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Illustration of viruses represented with different colors overlapping each other.
What Happens When You Catch More than One Virus?
The “tripledemic” shines a spotlight on viral interference, in which one infection can block another.
What Happens When You Catch More than One Virus?
What Happens When You Catch More than One Virus?

The “tripledemic” shines a spotlight on viral interference, in which one infection can block another.

The “tripledemic” shines a spotlight on viral interference, in which one infection can block another.

viruses
Microscopic image of a poliovirus
Polio Detected in New York City Wastewater
Andy Carstens | Aug 15, 2022 | 2 min read
Analyses suggest the virus has been silently spreading in nearby counties since May.
Mosquitos flying at sunset
Climate Change Worsens Most Infectious Diseases
Andy Carstens | Aug 8, 2022 | 2 min read
Of the pathogens known to have infected humans, more than half may cause more widespread disease as a result of rising temperatures, precipitation changes, or other climate-related factors, a study finds.
3D virus cells attacking a DNA strand
HIV DNA Circularizes to Bypass CRISPR-Based Treatments
Nele Haelterman, PhD | 3 min read
CRISPR-mediated removal of HIV can create small, infectious DNA molecules.
Sleeping mice in chambers with mosquitoes behind them on a mesh
Mosquitoes Drawn to Hosts Infected by Dengue, Zika
Patience Asanga | Jun 30, 2022 | 4 min read
Flavivirus infections alter the skin microbiome of mice to increase the production of a sweet-smelling compound that attracts the viruses’ insect vectors, a study finds.
Aerial view of crowd connected by lines
Monkeypox: What We Know (and What We Don’t)
Andy Carstens | Jun 24, 2022 | 7 min read
The longer and farther the virus spreads, the more likely it could become endemic in new areas, says UCLA epidemiologist Anne Rimoin.
The Scientist Speaks - Thieves on the Inside: Viral Control of Host Gene Expression
Niki Spahich, PhD | 1 min read
Britt Glaunsinger discusses how viruses steal from their hosts to take over cellular processes and promote their own survival.
close-up photo of mosquito on green background
Wet Weather Brings Japanese Encephalitis to Australia
Shawna Williams | Apr 14, 2022 | 2 min read
Southern Australia has recorded its first-ever cases of the disease in an outbreak that has so far killed three people.
A micrograph from the first US case of COVID-19, with SARS-CoV-2 virus particles in blue
SARS-CoV-2 Can Spread Via Cell-to-Cell Transmission
Catherine Offord | Apr 4, 2022 | 2 min read
The virus’s ability to slip directly from one cell to another may help it avoid some of the body’s immune responses.
A Connected Community: The Rise of Microbiome Research
The Scientist’s Creative Services Team | 1 min read
Explore how microbes shape health, disease, and the world beyond
3D rendered illustration of a brain with signal waves in background to show the concept of consciousness
Book Excerpt from Feeling & Knowing
Antonio Damasio | Nov 1, 2021 | 4 min read
In Chapter 1, “On Being,” author Antonio Damasio outlines the dawn of consciousness.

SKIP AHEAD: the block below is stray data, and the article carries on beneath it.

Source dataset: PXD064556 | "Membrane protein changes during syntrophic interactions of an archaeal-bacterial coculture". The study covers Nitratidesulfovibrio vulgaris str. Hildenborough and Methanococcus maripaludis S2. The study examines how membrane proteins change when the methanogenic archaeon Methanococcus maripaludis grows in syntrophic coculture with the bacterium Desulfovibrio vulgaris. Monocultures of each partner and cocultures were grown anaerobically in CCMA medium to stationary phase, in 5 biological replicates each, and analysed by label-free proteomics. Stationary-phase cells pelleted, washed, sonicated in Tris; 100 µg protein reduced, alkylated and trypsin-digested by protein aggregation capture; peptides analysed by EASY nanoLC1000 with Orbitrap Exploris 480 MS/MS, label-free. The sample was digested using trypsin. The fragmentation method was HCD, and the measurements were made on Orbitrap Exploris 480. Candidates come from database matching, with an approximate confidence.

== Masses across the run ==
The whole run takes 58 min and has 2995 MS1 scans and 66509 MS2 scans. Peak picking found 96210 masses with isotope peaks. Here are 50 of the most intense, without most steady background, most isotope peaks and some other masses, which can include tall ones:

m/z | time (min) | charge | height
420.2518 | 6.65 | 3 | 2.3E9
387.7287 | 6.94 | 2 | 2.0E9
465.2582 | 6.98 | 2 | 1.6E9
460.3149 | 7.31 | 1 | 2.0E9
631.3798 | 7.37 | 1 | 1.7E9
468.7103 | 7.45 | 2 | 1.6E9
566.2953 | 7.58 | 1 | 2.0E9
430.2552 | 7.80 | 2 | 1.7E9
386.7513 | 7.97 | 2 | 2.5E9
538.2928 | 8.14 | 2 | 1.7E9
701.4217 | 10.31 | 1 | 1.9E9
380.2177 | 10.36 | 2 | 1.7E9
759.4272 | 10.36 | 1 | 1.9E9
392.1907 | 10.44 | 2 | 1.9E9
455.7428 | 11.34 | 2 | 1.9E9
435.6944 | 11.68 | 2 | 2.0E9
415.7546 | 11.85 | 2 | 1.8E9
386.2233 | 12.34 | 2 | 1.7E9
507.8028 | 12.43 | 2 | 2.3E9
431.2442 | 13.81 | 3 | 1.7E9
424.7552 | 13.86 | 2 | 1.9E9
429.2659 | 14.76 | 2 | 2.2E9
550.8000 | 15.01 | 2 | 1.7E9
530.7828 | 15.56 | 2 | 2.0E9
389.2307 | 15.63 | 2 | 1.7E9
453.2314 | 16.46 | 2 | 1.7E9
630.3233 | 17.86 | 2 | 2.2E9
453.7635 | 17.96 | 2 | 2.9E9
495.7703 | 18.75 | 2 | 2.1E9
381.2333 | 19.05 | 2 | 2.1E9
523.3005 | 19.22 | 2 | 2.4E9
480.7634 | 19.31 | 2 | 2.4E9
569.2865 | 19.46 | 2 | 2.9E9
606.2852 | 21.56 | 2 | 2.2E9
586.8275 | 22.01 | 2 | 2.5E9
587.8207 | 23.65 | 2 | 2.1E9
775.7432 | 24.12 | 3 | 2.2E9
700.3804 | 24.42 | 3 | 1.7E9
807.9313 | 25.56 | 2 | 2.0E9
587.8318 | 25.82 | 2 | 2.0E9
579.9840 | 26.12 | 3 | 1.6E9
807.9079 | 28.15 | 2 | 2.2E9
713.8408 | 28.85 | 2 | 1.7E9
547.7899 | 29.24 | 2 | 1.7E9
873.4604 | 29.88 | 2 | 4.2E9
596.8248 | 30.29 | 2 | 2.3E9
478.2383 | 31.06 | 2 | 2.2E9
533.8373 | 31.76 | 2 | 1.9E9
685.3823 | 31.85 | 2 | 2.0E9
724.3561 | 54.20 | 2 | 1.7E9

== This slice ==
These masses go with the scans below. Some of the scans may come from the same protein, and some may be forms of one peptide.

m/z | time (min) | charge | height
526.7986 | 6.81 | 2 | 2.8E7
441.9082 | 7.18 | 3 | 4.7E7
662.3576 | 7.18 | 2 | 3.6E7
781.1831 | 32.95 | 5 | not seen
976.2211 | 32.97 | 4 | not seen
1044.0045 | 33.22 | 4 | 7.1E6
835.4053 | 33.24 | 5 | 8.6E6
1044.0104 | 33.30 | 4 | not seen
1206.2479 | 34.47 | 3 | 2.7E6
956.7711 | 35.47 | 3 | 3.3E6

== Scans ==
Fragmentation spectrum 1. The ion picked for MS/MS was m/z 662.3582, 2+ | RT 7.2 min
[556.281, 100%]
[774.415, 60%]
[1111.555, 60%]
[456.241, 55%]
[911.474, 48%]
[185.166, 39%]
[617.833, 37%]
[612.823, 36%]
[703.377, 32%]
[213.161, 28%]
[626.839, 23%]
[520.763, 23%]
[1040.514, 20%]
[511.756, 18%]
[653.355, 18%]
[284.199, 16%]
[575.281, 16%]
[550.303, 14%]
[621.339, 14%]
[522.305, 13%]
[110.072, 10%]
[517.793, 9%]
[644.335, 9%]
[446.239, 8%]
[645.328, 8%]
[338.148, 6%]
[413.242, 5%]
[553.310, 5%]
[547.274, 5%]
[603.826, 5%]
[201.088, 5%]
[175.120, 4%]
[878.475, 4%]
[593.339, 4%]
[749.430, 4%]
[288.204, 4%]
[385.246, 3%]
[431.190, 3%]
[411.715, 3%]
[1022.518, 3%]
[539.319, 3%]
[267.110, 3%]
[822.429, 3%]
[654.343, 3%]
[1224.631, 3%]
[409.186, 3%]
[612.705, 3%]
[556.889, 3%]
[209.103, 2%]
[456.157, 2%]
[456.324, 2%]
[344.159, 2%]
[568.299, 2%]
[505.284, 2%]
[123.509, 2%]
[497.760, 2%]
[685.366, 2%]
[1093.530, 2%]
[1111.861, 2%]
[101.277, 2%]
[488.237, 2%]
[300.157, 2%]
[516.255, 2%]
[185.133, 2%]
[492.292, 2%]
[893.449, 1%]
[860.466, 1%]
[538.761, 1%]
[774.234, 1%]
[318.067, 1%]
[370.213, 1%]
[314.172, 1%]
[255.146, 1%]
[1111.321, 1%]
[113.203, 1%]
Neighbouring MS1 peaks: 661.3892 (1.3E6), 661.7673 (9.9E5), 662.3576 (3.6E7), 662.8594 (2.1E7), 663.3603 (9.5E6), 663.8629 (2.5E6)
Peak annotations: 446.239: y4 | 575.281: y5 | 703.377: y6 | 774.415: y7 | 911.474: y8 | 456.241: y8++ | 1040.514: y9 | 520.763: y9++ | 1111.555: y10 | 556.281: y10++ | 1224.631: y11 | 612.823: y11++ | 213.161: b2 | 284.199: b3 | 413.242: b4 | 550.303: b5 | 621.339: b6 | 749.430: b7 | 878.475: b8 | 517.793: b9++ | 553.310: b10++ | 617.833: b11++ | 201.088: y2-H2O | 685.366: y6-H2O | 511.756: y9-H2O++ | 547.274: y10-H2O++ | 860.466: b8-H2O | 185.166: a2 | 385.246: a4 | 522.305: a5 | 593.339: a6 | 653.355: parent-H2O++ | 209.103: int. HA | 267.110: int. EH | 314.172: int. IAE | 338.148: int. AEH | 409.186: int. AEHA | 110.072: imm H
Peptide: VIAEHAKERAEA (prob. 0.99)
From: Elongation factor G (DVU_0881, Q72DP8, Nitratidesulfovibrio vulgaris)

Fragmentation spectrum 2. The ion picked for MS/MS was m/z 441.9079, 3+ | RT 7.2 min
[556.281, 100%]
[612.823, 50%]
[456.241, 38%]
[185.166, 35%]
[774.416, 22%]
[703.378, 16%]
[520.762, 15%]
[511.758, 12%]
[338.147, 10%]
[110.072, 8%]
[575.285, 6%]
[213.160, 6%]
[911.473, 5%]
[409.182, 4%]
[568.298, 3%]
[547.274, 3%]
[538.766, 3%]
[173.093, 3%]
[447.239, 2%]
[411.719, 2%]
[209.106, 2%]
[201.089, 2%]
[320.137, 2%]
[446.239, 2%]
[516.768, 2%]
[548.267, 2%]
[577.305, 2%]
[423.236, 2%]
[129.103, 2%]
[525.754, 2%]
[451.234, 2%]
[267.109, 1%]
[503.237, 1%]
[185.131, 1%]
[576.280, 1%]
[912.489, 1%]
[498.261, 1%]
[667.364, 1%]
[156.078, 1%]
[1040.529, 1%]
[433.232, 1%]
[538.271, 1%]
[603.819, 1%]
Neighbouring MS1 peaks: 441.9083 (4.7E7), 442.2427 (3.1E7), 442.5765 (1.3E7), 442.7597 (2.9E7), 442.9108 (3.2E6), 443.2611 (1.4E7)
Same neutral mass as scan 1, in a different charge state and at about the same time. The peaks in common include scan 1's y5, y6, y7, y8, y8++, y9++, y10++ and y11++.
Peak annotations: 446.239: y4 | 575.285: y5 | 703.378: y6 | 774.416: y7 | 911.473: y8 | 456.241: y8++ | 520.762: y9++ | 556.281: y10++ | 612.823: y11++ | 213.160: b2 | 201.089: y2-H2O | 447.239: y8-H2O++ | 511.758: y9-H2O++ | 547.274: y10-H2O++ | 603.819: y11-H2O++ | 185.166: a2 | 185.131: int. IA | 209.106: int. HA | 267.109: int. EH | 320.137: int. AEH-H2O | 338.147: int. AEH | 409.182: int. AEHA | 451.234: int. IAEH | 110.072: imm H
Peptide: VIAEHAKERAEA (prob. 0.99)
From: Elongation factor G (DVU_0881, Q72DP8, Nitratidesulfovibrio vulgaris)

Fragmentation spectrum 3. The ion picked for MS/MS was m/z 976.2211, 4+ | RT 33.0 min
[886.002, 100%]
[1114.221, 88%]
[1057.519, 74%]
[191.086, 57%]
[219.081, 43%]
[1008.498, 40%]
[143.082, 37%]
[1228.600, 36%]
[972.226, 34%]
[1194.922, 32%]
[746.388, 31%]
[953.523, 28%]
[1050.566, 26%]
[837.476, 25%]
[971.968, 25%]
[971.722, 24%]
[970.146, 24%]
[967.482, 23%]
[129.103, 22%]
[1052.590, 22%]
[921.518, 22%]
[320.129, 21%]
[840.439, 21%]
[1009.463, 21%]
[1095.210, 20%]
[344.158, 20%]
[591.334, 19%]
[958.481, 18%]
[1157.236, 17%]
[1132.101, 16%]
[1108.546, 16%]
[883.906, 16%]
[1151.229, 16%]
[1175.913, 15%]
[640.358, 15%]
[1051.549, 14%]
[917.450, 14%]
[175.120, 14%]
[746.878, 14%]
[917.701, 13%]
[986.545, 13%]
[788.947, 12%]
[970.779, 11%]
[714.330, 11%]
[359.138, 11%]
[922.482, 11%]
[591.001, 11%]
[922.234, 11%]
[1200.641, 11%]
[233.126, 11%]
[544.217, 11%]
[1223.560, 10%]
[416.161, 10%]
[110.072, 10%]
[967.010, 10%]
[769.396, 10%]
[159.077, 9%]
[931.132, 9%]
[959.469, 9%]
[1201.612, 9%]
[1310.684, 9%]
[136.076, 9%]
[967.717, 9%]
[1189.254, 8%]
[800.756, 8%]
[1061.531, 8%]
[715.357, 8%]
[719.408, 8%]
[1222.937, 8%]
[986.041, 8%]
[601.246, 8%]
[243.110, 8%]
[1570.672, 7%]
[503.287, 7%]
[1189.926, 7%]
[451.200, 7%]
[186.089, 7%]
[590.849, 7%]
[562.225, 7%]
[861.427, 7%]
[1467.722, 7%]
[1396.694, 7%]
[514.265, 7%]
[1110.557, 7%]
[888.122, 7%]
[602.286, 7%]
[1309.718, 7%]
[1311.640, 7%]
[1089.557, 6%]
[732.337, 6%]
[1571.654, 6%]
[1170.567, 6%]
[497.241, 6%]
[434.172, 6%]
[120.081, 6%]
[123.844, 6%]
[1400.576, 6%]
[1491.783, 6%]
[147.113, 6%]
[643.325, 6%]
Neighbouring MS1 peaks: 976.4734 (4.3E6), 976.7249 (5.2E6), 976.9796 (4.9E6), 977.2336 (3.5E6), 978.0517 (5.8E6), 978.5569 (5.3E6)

three children outside with winter gear wearing surgical masks
The Pandemic Crushed the Flu—What Happens When It Returns?
Diana Kwon | Jul 7, 2021 | 8 min read
Cases of influenza and other respiratory viruses sank dramatically during the pandemic, with potential implications for both people and pathogens.  
Understanding Immune-Mediated Damage After Respiratory Infection
The Scientist Creative Services Team in collaboration with 10x Genomics | 1 min read
Paul Thomas from St. Jude Children’s Research Hospital will discuss how he used single cell and spatial transcriptomics to discover the underlying mechanism of an inflammatory immune response in the lungs.
Blurred out people standing near train at station.
Cities Have Distinct Microbial Signatures: Study
Lisa Winter | May 27, 2021 | 2 min read
The researchers found thousands of species not previously documented.
A stylized, computer-generated 3D render of a virus cell that looks similar to SARS-CoV-2
Two New Coronaviruses Make the Leap into Humans
Amanda Heidt | May 20, 2021 | 3 min read
Two viruses from dogs and pigs were isolated from human patients, but neither was proven to cause severe disease or to transmit to other people.
Virus Hunters: Searching for Therapeutic Phages in a Drug Resistant World
The Scientist’s Creative Services Team | 1 min read
Researchers Jason Gill and Paul Turner will discuss their work on bacteriophage therapy to treat drug resistant bacterial infections.
New SARS-CoV-2 Variant Could Evade Antibodies
Lisa Winter | Jan 22, 2021 | 3 min read
A preprint casts doubt on vaccine effectiveness in light of certain mutations in the 501Y.V2 variant that emerged from South Africa.
Alterations in Immune Genes Make Bats Great Viral Hosts
Abby Olena, PhD | Oct 27, 2020 | 3 min read
Bat species use different strategies to dampen immune activation in response to viruses.
a child in a hospital bed
Kids’ Severe COVID-19 Reaction Bears Unique Immune Signature
Shawna Williams | Sep 29, 2020 | 4 min read
The rare complication known as multisystem inflammatory syndrome in children (MIS-C) differs from both Kawasaki disease and severe adult cases of COVID-19, a study finds.
Masks Lower Wearers’ Exposure to Viruses, Experts Propose
Ashley Yeager | Jul 28, 2020 | 2 min read
Face coverings prevent wearers from spreading pathogens, and might also limit the number of viral particles that enter the body, staving off severe infection, including COVID-19, research indicates.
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